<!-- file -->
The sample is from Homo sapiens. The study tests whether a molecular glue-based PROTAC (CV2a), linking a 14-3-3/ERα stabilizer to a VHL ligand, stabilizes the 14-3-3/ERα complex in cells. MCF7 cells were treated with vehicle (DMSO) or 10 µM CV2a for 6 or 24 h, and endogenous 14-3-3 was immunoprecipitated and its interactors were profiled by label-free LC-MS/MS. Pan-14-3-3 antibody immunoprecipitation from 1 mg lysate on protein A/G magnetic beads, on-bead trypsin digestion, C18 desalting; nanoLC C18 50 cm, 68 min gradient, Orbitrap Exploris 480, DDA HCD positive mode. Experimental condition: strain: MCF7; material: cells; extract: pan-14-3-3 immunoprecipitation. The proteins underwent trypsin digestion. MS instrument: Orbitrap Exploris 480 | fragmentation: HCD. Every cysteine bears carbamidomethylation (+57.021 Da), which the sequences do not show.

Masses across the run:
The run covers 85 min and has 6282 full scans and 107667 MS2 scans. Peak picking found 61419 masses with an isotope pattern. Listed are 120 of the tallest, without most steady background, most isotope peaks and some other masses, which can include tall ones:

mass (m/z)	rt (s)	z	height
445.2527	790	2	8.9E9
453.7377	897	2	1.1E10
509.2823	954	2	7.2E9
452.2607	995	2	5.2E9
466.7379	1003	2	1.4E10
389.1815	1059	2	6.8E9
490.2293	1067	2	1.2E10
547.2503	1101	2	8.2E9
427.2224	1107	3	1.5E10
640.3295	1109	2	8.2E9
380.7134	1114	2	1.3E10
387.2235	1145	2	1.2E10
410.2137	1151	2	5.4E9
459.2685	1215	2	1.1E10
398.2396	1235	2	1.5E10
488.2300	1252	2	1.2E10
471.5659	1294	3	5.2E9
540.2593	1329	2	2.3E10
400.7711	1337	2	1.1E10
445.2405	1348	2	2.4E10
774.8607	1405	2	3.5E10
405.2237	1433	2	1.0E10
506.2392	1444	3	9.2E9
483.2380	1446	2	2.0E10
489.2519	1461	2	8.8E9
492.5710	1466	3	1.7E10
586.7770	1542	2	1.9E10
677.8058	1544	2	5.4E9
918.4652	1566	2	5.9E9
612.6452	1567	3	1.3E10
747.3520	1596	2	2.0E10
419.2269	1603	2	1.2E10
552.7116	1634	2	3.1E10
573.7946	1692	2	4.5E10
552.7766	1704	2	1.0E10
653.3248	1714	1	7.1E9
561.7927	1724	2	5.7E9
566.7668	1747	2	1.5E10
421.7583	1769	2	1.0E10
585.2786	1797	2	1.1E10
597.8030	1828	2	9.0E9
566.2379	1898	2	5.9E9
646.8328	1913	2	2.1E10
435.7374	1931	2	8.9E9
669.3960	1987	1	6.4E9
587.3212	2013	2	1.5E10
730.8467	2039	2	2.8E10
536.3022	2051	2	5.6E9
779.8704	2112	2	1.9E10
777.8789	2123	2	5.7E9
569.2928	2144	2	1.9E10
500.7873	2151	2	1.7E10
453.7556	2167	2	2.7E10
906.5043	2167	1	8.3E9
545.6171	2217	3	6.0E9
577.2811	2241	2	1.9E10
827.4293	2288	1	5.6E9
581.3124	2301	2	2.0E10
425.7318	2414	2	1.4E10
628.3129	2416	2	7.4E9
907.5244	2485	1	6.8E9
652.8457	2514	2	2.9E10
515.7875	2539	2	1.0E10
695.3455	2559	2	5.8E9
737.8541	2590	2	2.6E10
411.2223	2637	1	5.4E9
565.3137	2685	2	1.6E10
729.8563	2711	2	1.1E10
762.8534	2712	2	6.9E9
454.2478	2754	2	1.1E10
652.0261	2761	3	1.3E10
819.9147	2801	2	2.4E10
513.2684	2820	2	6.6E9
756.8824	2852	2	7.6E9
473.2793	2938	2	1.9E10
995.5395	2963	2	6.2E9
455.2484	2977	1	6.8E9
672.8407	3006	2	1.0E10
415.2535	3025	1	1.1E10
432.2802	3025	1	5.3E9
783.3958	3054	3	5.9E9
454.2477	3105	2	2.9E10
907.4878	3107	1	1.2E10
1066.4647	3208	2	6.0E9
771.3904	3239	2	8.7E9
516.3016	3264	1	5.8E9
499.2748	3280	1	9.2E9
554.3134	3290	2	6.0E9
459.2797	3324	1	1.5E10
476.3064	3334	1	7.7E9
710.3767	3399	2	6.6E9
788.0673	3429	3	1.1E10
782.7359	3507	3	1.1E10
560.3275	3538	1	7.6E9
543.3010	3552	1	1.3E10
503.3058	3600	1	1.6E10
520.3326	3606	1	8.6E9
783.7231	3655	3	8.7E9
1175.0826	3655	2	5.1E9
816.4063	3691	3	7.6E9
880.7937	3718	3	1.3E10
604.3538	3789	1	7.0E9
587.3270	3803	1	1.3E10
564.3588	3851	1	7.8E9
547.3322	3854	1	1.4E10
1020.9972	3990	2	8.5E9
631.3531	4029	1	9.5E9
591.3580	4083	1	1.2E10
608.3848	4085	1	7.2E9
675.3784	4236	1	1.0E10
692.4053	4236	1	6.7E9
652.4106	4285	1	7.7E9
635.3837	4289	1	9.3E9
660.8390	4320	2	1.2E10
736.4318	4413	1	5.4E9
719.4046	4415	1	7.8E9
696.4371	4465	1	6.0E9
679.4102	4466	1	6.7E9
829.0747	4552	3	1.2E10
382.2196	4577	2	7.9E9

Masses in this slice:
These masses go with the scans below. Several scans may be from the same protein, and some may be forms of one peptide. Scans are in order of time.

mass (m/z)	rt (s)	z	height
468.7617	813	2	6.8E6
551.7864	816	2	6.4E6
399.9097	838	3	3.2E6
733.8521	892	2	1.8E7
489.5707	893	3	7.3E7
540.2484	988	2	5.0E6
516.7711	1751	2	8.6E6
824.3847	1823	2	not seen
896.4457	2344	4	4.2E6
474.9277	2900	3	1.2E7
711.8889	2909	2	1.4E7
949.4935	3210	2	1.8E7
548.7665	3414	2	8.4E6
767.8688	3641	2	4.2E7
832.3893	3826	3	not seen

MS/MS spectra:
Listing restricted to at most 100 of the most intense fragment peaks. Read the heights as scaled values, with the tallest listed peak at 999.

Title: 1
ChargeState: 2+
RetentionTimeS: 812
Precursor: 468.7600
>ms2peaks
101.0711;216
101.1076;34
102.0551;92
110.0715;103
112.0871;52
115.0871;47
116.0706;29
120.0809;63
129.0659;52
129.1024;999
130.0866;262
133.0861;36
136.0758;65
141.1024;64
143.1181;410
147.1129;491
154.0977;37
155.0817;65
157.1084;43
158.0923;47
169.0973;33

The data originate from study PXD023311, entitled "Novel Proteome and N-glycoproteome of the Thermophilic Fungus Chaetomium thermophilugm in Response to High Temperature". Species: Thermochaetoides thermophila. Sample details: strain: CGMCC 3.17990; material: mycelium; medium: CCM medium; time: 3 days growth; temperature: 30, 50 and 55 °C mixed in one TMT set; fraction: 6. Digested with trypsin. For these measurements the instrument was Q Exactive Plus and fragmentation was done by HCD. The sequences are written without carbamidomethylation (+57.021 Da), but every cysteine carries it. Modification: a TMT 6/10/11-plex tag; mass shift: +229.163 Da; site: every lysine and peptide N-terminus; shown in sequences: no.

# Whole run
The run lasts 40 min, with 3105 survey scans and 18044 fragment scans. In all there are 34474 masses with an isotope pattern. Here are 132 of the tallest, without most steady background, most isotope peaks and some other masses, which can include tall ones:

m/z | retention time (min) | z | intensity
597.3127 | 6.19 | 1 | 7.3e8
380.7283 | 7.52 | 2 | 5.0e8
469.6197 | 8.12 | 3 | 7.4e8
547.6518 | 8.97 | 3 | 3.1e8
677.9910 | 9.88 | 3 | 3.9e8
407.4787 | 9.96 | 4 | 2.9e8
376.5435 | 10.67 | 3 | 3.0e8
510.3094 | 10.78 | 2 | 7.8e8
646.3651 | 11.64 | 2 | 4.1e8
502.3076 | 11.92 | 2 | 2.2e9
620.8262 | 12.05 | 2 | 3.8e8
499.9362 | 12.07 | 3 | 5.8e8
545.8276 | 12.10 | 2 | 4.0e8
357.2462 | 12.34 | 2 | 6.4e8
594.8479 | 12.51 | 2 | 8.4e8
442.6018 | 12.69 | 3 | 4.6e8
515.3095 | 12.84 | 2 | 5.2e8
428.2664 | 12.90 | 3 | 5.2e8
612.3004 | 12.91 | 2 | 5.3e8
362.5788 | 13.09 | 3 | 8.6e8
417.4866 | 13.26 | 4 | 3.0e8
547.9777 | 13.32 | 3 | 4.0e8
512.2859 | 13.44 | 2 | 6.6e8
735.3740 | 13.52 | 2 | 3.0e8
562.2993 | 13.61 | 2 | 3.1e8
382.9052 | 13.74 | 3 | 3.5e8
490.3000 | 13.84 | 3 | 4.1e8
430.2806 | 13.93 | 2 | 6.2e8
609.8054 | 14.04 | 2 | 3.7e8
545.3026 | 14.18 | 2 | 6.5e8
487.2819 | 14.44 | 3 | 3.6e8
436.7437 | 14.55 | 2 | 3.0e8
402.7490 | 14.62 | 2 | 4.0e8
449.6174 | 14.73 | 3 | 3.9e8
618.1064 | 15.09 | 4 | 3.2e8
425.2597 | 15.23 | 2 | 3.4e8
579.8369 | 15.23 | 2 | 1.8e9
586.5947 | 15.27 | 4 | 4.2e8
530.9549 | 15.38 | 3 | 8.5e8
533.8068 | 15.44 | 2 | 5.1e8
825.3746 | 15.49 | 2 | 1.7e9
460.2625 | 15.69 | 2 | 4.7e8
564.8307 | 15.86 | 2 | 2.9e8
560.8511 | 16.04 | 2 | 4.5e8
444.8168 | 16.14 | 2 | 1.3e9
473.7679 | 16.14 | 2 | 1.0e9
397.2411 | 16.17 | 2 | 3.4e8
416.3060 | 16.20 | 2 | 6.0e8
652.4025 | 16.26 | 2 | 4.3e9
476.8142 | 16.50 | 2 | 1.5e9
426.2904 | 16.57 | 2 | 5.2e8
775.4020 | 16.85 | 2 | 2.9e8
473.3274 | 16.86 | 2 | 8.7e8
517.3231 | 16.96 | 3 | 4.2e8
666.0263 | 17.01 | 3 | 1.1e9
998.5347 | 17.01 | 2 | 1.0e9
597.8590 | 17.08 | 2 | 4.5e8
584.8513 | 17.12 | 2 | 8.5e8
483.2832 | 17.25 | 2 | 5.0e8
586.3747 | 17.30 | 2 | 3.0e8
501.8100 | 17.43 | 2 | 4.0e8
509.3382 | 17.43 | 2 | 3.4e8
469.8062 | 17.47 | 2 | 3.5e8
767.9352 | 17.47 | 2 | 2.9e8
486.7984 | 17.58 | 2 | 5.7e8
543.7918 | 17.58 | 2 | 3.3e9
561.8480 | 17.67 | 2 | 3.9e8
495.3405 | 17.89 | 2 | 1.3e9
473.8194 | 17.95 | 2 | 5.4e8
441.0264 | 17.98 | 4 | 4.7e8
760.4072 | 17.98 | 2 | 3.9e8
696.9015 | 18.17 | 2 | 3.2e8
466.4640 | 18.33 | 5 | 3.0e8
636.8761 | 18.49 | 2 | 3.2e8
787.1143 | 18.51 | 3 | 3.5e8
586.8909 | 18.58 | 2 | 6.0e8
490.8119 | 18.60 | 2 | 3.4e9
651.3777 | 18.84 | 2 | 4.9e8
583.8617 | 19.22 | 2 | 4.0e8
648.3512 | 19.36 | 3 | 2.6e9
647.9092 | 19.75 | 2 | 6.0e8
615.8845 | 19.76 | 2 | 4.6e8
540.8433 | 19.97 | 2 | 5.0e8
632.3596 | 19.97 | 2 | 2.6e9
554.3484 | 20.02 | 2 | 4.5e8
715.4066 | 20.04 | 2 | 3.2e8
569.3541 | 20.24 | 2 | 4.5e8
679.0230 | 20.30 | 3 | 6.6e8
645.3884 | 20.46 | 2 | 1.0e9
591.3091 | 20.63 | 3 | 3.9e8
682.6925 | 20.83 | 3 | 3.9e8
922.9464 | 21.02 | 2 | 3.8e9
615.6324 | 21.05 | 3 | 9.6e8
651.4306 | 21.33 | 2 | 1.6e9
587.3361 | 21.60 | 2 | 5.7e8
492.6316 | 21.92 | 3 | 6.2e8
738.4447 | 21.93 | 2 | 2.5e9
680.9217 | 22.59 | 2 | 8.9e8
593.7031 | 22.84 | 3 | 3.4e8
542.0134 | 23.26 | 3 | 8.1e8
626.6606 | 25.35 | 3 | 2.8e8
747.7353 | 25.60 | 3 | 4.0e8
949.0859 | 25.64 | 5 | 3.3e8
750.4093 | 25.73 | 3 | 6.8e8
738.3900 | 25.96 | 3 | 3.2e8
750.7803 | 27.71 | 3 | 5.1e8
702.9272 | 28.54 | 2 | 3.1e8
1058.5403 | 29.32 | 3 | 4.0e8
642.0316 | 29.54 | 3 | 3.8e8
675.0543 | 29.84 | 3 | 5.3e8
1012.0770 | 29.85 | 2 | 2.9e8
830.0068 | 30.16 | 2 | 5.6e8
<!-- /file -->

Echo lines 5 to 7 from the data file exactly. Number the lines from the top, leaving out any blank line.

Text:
445.2527	790	2	8.9E9
453.7377	897	2	1.1E10
509.2823	954	2	7.2E9